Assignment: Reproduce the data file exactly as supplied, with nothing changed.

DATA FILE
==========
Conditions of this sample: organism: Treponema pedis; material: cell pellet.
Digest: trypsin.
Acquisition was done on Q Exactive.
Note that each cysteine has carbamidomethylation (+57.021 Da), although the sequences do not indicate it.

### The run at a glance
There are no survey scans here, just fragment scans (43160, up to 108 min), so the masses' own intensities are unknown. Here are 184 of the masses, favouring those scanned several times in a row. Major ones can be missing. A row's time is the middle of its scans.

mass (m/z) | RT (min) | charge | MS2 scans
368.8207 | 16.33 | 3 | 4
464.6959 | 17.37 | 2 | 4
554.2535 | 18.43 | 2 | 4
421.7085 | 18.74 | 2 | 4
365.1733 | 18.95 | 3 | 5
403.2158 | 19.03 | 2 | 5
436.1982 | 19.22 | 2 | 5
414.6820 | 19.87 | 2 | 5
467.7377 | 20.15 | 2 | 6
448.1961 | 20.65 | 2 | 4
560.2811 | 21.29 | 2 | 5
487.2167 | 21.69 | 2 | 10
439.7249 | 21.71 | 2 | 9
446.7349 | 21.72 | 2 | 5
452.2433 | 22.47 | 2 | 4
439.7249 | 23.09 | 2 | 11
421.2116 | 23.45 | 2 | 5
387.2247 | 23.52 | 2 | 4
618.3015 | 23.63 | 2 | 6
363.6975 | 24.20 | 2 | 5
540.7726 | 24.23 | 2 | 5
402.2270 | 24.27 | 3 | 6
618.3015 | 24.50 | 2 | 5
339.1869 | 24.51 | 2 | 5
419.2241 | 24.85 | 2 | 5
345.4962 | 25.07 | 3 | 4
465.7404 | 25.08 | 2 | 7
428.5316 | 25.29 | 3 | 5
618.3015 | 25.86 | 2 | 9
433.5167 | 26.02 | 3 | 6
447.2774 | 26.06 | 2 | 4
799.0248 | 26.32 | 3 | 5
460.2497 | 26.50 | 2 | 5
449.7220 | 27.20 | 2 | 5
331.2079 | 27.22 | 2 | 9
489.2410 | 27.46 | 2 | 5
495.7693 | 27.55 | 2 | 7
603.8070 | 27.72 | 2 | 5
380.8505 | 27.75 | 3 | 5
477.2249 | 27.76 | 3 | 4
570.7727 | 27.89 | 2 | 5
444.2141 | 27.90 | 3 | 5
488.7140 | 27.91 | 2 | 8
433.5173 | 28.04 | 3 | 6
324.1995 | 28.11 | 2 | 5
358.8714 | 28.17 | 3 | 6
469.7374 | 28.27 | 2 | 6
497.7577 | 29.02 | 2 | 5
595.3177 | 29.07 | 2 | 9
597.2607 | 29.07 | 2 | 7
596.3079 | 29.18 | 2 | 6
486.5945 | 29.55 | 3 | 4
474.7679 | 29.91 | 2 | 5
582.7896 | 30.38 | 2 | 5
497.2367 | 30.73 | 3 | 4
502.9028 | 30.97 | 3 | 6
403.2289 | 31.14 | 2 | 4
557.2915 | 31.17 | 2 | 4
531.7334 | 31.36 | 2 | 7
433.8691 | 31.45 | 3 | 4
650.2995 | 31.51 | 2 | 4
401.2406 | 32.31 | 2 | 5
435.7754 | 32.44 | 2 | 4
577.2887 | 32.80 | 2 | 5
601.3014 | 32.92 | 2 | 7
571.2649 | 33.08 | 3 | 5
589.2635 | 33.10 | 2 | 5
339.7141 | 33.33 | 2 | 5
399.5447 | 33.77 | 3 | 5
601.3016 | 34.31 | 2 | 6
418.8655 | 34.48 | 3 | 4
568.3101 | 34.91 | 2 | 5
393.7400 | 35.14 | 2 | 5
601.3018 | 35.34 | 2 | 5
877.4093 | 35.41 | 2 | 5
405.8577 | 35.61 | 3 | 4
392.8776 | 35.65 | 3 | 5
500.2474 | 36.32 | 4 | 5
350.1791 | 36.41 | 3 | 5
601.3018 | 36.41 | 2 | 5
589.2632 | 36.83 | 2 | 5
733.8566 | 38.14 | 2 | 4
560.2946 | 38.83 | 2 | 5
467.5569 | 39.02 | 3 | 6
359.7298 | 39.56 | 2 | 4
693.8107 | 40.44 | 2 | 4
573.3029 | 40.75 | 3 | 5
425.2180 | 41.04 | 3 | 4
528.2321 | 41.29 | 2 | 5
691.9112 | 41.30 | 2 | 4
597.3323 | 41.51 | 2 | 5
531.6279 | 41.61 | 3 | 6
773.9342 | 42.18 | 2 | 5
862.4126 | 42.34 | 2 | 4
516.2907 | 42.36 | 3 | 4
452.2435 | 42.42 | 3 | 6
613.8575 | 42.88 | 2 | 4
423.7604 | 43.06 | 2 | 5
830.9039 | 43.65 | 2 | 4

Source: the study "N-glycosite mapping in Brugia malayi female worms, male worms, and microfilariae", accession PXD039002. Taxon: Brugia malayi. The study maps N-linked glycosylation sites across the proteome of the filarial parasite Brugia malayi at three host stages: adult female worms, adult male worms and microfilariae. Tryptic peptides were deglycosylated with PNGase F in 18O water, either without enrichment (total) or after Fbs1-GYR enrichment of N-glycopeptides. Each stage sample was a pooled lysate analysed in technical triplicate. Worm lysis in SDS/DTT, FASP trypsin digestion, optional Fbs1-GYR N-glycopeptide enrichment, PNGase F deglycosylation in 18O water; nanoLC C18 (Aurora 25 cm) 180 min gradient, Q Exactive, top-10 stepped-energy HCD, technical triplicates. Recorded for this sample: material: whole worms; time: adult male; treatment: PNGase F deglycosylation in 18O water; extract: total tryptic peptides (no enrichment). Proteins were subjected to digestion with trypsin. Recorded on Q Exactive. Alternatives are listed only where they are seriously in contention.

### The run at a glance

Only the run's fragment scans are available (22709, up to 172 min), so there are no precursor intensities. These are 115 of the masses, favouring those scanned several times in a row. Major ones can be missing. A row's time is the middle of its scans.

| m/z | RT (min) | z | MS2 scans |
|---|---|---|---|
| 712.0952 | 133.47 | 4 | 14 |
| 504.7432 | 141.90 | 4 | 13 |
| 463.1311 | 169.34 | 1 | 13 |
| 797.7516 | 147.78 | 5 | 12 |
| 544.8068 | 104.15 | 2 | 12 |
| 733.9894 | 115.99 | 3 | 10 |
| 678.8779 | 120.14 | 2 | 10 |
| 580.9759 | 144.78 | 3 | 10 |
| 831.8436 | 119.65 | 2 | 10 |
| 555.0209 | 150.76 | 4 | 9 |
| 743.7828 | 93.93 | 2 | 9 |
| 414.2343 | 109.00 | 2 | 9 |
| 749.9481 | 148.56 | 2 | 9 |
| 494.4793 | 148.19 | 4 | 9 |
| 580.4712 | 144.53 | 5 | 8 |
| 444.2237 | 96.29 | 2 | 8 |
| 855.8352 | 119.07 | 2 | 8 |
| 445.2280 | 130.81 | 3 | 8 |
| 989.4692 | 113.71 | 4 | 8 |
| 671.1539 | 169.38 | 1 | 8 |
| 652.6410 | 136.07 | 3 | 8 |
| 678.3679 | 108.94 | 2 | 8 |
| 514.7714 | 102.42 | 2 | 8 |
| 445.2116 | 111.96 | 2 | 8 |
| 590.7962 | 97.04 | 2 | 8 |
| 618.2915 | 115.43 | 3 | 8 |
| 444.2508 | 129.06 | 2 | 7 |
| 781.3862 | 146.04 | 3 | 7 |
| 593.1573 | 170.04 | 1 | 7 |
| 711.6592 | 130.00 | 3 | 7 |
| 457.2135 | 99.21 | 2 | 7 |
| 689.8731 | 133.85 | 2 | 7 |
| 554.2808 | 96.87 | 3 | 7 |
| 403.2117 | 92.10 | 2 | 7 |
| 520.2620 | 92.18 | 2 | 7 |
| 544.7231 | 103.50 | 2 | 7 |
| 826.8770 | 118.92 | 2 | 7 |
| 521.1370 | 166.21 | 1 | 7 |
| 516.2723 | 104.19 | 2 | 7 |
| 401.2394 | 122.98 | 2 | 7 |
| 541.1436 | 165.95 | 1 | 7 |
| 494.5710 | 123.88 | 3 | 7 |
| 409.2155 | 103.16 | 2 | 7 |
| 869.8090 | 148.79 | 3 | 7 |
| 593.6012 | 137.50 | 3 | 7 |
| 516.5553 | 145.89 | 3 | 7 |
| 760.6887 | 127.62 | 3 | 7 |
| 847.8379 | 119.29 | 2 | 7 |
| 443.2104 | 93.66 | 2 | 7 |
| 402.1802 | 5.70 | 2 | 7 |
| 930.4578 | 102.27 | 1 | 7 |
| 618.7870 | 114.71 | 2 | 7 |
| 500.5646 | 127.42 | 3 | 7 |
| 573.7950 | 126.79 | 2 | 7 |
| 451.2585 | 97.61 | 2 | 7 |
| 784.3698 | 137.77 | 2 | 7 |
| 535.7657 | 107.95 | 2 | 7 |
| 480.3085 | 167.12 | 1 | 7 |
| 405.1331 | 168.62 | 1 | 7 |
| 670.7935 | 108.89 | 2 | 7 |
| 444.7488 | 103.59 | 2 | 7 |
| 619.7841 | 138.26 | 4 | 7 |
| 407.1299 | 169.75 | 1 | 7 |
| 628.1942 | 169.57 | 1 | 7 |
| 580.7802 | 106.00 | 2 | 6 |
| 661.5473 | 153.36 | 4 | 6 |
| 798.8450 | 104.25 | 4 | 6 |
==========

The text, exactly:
Conditions of this sample: organism: Treponema pedis; material: cell pellet.
Digest: trypsin.
Acquisition was done on Q Exactive.
Note that each cysteine has carbamidomethylation (+57.021 Da), although the sequences do not indicate it.

### The run at a glance
There are no survey scans here, just fragment scans (43160, up to 108 min), so the masses' own intensities are unknown. Here are 184 of the masses, favouring those scanned several times in a row. Major ones can be missing. A row's time is the middle of its scans.

mass (m/z) | RT (min) | charge | MS2 scans
368.8207 | 16.33 | 3 | 4
464.6959 | 17.37 | 2 | 4
554.2535 | 18.43 | 2 | 4
421.7085 | 18.74 | 2 | 4
365.1733 | 18.95 | 3 | 5
403.2158 | 19.03 | 2 | 5
436.1982 | 19.22 | 2 | 5
414.6820 | 19.87 | 2 | 5
467.7377 | 20.15 | 2 | 6
448.1961 | 20.65 | 2 | 4
560.2811 | 21.29 | 2 | 5
487.2167 | 21.69 | 2 | 10
439.7249 | 21.71 | 2 | 9
446.7349 | 21.72 | 2 | 5
452.2433 | 22.47 | 2 | 4
439.7249 | 23.09 | 2 | 11
421.2116 | 23.45 | 2 | 5
387.2247 | 23.52 | 2 | 4
618.3015 | 23.63 | 2 | 6
363.6975 | 24.20 | 2 | 5
540.7726 | 24.23 | 2 | 5
402.2270 | 24.27 | 3 | 6
618.3015 | 24.50 | 2 | 5
339.1869 | 24.51 | 2 | 5
419.2241 | 24.85 | 2 | 5
345.4962 | 25.07 | 3 | 4
465.7404 | 25.08 | 2 | 7
428.5316 | 25.29 | 3 | 5
618.3015 | 25.86 | 2 | 9
433.5167 | 26.02 | 3 | 6
447.2774 | 26.06 | 2 | 4
799.0248 | 26.32 | 3 | 5
460.2497 | 26.50 | 2 | 5
449.7220 | 27.20 | 2 | 5
331.2079 | 27.22 | 2 | 9
489.2410 | 27.46 | 2 | 5
495.7693 | 27.55 | 2 | 7
603.8070 | 27.72 | 2 | 5
380.8505 | 27.75 | 3 | 5
477.2249 | 27.76 | 3 | 4
570.7727 | 27.89 | 2 | 5
444.2141 | 27.90 | 3 | 5
488.7140 | 27.91 | 2 | 8
433.5173 | 28.04 | 3 | 6
324.1995 | 28.11 | 2 | 5
358.8714 | 28.17 | 3 | 6
469.7374 | 28.27 | 2 | 6
497.7577 | 29.02 | 2 | 5
595.3177 | 29.07 | 2 | 9
597.2607 | 29.07 | 2 | 7
596.3079 | 29.18 | 2 | 6
486.5945 | 29.55 | 3 | 4
474.7679 | 29.91 | 2 | 5
582.7896 | 30.38 | 2 | 5
497.2367 | 30.73 | 3 | 4
502.9028 | 30.97 | 3 | 6
403.2289 | 31.14 | 2 | 4
557.2915 | 31.17 | 2 | 4
531.7334 | 31.36 | 2 | 7
433.8691 | 31.45 | 3 | 4
650.2995 | 31.51 | 2 | 4
401.2406 | 32.31 | 2 | 5
435.7754 | 32.44 | 2 | 4
577.2887 | 32.80 | 2 | 5
601.3014 | 32.92 | 2 | 7
571.2649 | 33.08 | 3 | 5
589.2635 | 33.10 | 2 | 5
339.7141 | 33.33 | 2 | 5
399.5447 | 33.77 | 3 | 5
601.3016 | 34.31 | 2 | 6
418.8655 | 34.48 | 3 | 4
568.3101 | 34.91 | 2 | 5
393.7400 | 35.14 | 2 | 5
601.3018 | 35.34 | 2 | 5
877.4093 | 35.41 | 2 | 5
405.8577 | 35.61 | 3 | 4
392.8776 | 35.65 | 3 | 5
500.2474 | 36.32 | 4 | 5
350.1791 | 36.41 | 3 | 5
601.3018 | 36.41 | 2 | 5
589.2632 | 36.83 | 2 | 5
733.8566 | 38.14 | 2 | 4
560.2946 | 38.83 | 2 | 5
467.5569 | 39.02 | 3 | 6
359.7298 | 39.56 | 2 | 4
693.8107 | 40.44 | 2 | 4
573.3029 | 40.75 | 3 | 5
425.2180 | 41.04 | 3 | 4
528.2321 | 41.29 | 2 | 5
691.9112 | 41.30 | 2 | 4
597.3323 | 41.51 | 2 | 5
531.6279 | 41.61 | 3 | 6
773.9342 | 42.18 | 2 | 5
862.4126 | 42.34 | 2 | 4
516.2907 | 42.36 | 3 | 4
452.2435 | 42.42 | 3 | 6
613.8575 | 42.88 | 2 | 4
423.7604 | 43.06 | 2 | 5
830.9039 | 43.65 | 2 | 4

Source: the study "N-glycosite mapping in Brugia malayi female worms, male worms, and microfilariae", accession PXD039002. Taxon: Brugia malayi. The study maps N-linked glycosylation sites across the proteome of the filarial parasite Brugia malayi at three host stages: adult female worms, adult male worms and microfilariae. Tryptic peptides were deglycosylated with PNGase F in 18O water, either without enrichment (total) or after Fbs1-GYR enrichment of N-glycopeptides. Each stage sample was a pooled lysate analysed in technical triplicate. Worm lysis in SDS/DTT, FASP trypsin digestion, optional Fbs1-GYR N-glycopeptide enrichment, PNGase F deglycosylation in 18O water; nanoLC C18 (Aurora 25 cm) 180 min gradient, Q Exactive, top-10 stepped-energy HCD, technical triplicates. Recorded for this sample: material: whole worms; time: adult male; treatment: PNGase F deglycosylation in 18O water; extract: total tryptic peptides (no enrichment). Proteins were subjected to digestion with trypsin. Recorded on Q Exactive. Alternatives are listed only where they are seriously in contention.

### The run at a glance

Only the run's fragment scans are available (22709, up to 172 min), so there are no precursor intensities. These are 115 of the masses, favouring those scanned several times in a row. Major ones can be missing. A row's time is the middle of its scans.

| m/z | RT (min) | z | MS2 scans |
|---|---|---|---|
| 712.0952 | 133.47 | 4 | 14 |
| 504.7432 | 141.90 | 4 | 13 |
| 463.1311 | 169.34 | 1 | 13 |
| 797.7516 | 147.78 | 5 | 12 |
| 544.8068 | 104.15 | 2 | 12 |
| 733.9894 | 115.99 | 3 | 10 |
| 678.8779 | 120.14 | 2 | 10 |
| 580.9759 | 144.78 | 3 | 10 |
| 831.8436 | 119.65 | 2 | 10 |
| 555.0209 | 150.76 | 4 | 9 |
| 743.7828 | 93.93 | 2 | 9 |
| 414.2343 | 109.00 | 2 | 9 |
| 749.9481 | 148.56 | 2 | 9 |
| 494.4793 | 148.19 | 4 | 9 |
| 580.4712 | 144.53 | 5 | 8 |
| 444.2237 | 96.29 | 2 | 8 |
| 855.8352 | 119.07 | 2 | 8 |
| 445.2280 | 130.81 | 3 | 8 |
| 989.4692 | 113.71 | 4 | 8 |
| 671.1539 | 169.38 | 1 | 8 |
| 652.6410 | 136.07 | 3 | 8 |
| 678.3679 | 108.94 | 2 | 8 |
| 514.7714 | 102.42 | 2 | 8 |
| 445.2116 | 111.96 | 2 | 8 |
| 590.7962 | 97.04 | 2 | 8 |
| 618.2915 | 115.43 | 3 | 8 |
| 444.2508 | 129.06 | 2 | 7 |
| 781.3862 | 146.04 | 3 | 7 |
| 593.1573 | 170.04 | 1 | 7 |
| 711.6592 | 130.00 | 3 | 7 |
| 457.2135 | 99.21 | 2 | 7 |
| 689.8731 | 133.85 | 2 | 7 |
| 554.2808 | 96.87 | 3 | 7 |
| 403.2117 | 92.10 | 2 | 7 |
| 520.2620 | 92.18 | 2 | 7 |
| 544.7231 | 103.50 | 2 | 7 |
| 826.8770 | 118.92 | 2 | 7 |
| 521.1370 | 166.21 | 1 | 7 |
| 516.2723 | 104.19 | 2 | 7 |
| 401.2394 | 122.98 | 2 | 7 |
| 541.1436 | 165.95 | 1 | 7 |
| 494.5710 | 123.88 | 3 | 7 |
| 409.2155 | 103.16 | 2 | 7 |
| 869.8090 | 148.79 | 3 | 7 |
| 593.6012 | 137.50 | 3 | 7 |
| 516.5553 | 145.89 | 3 | 7 |
| 760.6887 | 127.62 | 3 | 7 |
| 847.8379 | 119.29 | 2 | 7 |
| 443.2104 | 93.66 | 2 | 7 |
| 402.1802 | 5.70 | 2 | 7 |
| 930.4578 | 102.27 | 1 | 7 |
| 618.7870 | 114.71 | 2 | 7 |
| 500.5646 | 127.42 | 3 | 7 |
| 573.7950 | 126.79 | 2 | 7 |
| 451.2585 | 97.61 | 2 | 7 |
| 784.3698 | 137.77 | 2 | 7 |
| 535.7657 | 107.95 | 2 | 7 |
| 480.3085 | 167.12 | 1 | 7 |
| 405.1331 | 168.62 | 1 | 7 |
| 670.7935 | 108.89 | 2 | 7 |
| 444.7488 | 103.59 | 2 | 7 |
| 619.7841 | 138.26 | 4 | 7 |
| 407.1299 | 169.75 | 1 | 7 |
| 628.1942 | 169.57 | 1 | 7 |
| 580.7802 | 106.00 | 2 | 6 |
| 661.5473 | 153.36 | 4 | 6 |
| 798.8450 | 104.25 | 4 | 6 |